Farming often is listed as one of the most stressful occupations, yet most farmers say they wouldn't trade it for any other job. Stress is normal and can be healthy as it might push us to do things that can promote growth. But, too much acute stress or piled up chronic stress can result in serious physical and emotional problems.
Even under similar circumstances, farm operators vary in the amount of stress they experience. Some people may have many negative stressors, but experience low levels of stress because they have developed effective ways to cope. For other farm men and women,however, pressures may exceed their coping resources and they may show signs of chronic stress. Stress can show itself in physical symptoms, such as headaches or stomach problems, or in emotional symptoms, such as angry outbursts or depression. Behavior changes, like increased smoking, drinking or drug use, also can be a reaction to stress.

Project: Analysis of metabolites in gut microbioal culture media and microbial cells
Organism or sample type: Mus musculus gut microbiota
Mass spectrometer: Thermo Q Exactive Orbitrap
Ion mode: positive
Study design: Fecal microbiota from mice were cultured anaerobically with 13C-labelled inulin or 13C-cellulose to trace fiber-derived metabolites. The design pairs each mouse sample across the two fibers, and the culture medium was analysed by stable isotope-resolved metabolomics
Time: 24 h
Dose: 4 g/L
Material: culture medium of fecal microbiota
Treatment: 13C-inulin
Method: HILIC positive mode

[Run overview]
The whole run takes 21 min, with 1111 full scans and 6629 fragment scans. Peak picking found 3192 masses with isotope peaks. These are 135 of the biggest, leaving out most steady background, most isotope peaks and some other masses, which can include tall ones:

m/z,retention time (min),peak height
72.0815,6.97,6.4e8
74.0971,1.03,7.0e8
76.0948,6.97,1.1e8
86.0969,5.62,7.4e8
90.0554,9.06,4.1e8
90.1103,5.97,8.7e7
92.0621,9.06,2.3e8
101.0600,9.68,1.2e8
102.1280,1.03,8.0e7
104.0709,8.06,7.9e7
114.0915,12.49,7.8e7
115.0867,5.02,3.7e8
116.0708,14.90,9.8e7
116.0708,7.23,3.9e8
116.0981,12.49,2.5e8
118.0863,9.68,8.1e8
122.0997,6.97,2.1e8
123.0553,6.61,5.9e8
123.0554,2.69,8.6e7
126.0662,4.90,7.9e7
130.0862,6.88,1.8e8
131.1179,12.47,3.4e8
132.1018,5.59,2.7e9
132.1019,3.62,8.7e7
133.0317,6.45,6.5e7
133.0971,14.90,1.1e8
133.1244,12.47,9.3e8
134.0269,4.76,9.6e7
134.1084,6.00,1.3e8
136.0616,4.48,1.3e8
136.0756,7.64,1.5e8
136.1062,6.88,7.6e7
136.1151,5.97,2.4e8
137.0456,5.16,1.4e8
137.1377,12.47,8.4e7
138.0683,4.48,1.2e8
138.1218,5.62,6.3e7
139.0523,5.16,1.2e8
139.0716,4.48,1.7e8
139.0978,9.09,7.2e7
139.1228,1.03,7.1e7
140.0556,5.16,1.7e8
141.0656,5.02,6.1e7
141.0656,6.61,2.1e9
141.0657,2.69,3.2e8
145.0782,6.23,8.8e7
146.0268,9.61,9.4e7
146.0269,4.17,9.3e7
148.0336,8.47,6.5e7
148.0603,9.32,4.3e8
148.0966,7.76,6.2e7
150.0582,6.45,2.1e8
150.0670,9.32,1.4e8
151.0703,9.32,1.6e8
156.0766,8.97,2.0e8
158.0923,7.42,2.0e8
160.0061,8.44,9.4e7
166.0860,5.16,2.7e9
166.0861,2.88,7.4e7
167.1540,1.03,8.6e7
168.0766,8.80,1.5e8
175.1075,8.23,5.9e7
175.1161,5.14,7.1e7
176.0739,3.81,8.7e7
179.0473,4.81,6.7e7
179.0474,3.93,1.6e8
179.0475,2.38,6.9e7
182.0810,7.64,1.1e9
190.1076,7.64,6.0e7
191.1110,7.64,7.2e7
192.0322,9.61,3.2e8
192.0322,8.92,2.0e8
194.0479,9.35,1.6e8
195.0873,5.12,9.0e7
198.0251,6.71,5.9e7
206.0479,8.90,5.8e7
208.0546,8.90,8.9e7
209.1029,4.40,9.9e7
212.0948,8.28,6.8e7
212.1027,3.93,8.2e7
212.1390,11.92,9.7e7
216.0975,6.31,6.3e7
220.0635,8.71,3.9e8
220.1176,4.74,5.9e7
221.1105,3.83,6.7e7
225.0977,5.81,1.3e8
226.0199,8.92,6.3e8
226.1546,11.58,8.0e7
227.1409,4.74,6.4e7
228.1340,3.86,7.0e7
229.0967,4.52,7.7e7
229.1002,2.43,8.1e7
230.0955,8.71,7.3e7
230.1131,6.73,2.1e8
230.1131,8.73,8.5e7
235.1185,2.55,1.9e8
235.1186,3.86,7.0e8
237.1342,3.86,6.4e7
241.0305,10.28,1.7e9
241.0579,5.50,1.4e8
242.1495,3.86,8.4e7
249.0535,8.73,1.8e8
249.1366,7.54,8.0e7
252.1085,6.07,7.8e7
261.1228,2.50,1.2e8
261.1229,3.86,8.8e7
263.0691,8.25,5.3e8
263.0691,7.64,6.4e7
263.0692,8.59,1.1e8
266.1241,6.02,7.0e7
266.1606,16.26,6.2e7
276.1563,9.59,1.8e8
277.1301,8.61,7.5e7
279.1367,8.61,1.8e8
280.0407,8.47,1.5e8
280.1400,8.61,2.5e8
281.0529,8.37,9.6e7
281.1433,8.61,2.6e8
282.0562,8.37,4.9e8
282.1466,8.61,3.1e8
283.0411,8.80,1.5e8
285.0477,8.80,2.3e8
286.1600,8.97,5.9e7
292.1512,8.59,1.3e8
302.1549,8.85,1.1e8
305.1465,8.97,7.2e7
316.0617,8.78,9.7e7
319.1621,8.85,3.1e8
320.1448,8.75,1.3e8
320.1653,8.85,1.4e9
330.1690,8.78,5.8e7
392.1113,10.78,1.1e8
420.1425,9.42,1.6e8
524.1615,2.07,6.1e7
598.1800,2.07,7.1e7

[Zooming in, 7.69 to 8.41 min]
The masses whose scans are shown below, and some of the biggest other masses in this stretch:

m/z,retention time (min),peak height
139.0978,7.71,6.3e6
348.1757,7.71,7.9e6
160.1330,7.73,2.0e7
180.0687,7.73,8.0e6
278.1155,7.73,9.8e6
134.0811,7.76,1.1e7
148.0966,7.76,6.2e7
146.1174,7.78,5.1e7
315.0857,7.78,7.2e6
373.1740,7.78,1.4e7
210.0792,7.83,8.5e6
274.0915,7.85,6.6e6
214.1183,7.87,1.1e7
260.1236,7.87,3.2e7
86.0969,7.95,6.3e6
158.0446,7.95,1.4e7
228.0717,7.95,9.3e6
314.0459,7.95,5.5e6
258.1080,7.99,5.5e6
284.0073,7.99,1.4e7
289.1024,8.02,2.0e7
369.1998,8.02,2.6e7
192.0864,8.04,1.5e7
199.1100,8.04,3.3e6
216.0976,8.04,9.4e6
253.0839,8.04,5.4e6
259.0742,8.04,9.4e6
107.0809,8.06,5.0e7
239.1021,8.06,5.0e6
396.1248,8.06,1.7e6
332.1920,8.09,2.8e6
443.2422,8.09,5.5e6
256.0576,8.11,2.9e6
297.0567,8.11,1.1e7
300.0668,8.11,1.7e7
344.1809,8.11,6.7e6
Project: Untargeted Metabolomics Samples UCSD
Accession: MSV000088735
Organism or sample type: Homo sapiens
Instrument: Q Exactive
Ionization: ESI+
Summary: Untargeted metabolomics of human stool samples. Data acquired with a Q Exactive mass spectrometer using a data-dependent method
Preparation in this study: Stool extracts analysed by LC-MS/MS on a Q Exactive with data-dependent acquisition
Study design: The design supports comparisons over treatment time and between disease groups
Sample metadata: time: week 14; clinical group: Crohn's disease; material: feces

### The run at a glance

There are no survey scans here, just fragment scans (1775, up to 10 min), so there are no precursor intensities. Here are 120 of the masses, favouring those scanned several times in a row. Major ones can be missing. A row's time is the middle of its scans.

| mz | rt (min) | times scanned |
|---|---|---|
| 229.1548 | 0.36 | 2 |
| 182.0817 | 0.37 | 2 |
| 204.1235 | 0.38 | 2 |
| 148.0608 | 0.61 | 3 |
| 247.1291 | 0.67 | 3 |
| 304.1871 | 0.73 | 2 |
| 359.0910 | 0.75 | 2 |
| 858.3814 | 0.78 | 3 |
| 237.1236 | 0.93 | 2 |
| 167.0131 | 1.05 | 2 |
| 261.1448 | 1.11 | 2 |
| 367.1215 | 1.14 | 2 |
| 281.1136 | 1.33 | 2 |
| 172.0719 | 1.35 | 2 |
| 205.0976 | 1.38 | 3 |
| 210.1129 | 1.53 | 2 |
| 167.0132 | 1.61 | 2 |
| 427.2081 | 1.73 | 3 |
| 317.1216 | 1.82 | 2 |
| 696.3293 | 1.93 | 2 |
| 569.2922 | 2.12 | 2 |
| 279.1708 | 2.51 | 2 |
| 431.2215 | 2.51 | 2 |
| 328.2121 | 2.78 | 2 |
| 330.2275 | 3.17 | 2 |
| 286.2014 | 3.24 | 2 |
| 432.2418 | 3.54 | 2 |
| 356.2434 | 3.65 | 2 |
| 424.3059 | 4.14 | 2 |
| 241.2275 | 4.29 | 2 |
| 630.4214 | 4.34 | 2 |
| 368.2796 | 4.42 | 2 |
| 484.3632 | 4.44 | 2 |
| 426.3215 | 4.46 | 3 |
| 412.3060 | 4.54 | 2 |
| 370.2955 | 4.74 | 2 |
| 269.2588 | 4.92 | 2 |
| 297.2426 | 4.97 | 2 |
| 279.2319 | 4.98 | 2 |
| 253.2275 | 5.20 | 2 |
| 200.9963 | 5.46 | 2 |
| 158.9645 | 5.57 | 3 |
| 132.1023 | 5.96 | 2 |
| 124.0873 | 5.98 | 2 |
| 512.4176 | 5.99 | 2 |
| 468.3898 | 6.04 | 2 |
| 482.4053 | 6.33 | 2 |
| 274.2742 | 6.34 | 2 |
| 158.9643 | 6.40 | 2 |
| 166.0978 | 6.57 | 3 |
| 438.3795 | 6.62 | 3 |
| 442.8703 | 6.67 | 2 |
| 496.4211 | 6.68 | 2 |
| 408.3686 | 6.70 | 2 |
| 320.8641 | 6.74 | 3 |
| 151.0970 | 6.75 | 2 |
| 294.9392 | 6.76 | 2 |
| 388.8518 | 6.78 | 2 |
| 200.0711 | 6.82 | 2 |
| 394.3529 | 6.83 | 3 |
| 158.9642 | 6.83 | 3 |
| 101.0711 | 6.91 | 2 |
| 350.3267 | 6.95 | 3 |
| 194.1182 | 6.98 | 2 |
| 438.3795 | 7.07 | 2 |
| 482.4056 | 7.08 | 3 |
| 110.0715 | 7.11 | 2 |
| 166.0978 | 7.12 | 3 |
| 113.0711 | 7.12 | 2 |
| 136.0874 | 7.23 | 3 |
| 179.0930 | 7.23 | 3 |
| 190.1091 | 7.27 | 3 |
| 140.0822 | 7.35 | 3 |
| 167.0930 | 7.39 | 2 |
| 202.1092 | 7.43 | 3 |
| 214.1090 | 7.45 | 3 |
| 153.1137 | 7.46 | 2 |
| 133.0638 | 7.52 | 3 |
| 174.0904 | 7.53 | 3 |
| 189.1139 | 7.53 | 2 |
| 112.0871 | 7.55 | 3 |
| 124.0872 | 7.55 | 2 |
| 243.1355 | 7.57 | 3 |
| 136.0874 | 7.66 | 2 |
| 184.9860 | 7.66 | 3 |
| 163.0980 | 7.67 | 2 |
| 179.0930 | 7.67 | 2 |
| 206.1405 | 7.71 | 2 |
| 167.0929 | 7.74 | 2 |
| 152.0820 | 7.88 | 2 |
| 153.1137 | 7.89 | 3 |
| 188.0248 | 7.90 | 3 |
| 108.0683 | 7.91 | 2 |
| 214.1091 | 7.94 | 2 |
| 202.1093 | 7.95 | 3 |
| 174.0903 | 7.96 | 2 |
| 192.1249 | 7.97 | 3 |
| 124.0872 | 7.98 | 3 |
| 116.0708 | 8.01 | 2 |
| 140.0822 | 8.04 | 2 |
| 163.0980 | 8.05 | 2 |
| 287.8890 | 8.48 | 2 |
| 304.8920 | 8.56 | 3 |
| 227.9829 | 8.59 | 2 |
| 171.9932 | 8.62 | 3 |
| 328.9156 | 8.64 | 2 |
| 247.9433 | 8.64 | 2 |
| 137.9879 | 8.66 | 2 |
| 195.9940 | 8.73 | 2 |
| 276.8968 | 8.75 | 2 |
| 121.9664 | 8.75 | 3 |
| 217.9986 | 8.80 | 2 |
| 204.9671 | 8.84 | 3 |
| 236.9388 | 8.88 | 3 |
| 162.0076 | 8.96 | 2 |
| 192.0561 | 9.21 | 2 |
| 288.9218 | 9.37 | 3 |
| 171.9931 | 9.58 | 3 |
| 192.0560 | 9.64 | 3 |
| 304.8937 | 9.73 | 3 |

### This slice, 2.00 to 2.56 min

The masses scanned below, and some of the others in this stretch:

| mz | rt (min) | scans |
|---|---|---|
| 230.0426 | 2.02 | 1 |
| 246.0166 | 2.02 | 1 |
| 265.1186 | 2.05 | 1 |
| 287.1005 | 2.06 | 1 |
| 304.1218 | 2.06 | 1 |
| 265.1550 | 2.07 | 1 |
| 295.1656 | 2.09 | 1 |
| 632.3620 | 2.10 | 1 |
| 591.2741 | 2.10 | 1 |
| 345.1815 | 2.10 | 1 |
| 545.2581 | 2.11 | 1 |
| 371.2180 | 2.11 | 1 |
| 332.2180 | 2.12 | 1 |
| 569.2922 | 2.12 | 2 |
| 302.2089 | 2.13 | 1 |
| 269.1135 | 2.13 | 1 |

Stress that is not managed well can play havoc with the farm family and the farm operation. When stress levels get too high, farmers are more likely to make poor farming decisions and be involved in farm injuries. Relationships between spouses and between parents and children also suffer during stressful times.
The information below can be helpful in identifying stressors, managing rural stress, identifying coping strategies and building a strong farm resource network.
Should I Be Feeling This Way? - KS Wheat
Managing Farm Stress
Stress Management for Couples (NDSU Extension)
Stress Management for Farmers and Ranchers (NDSU Extension)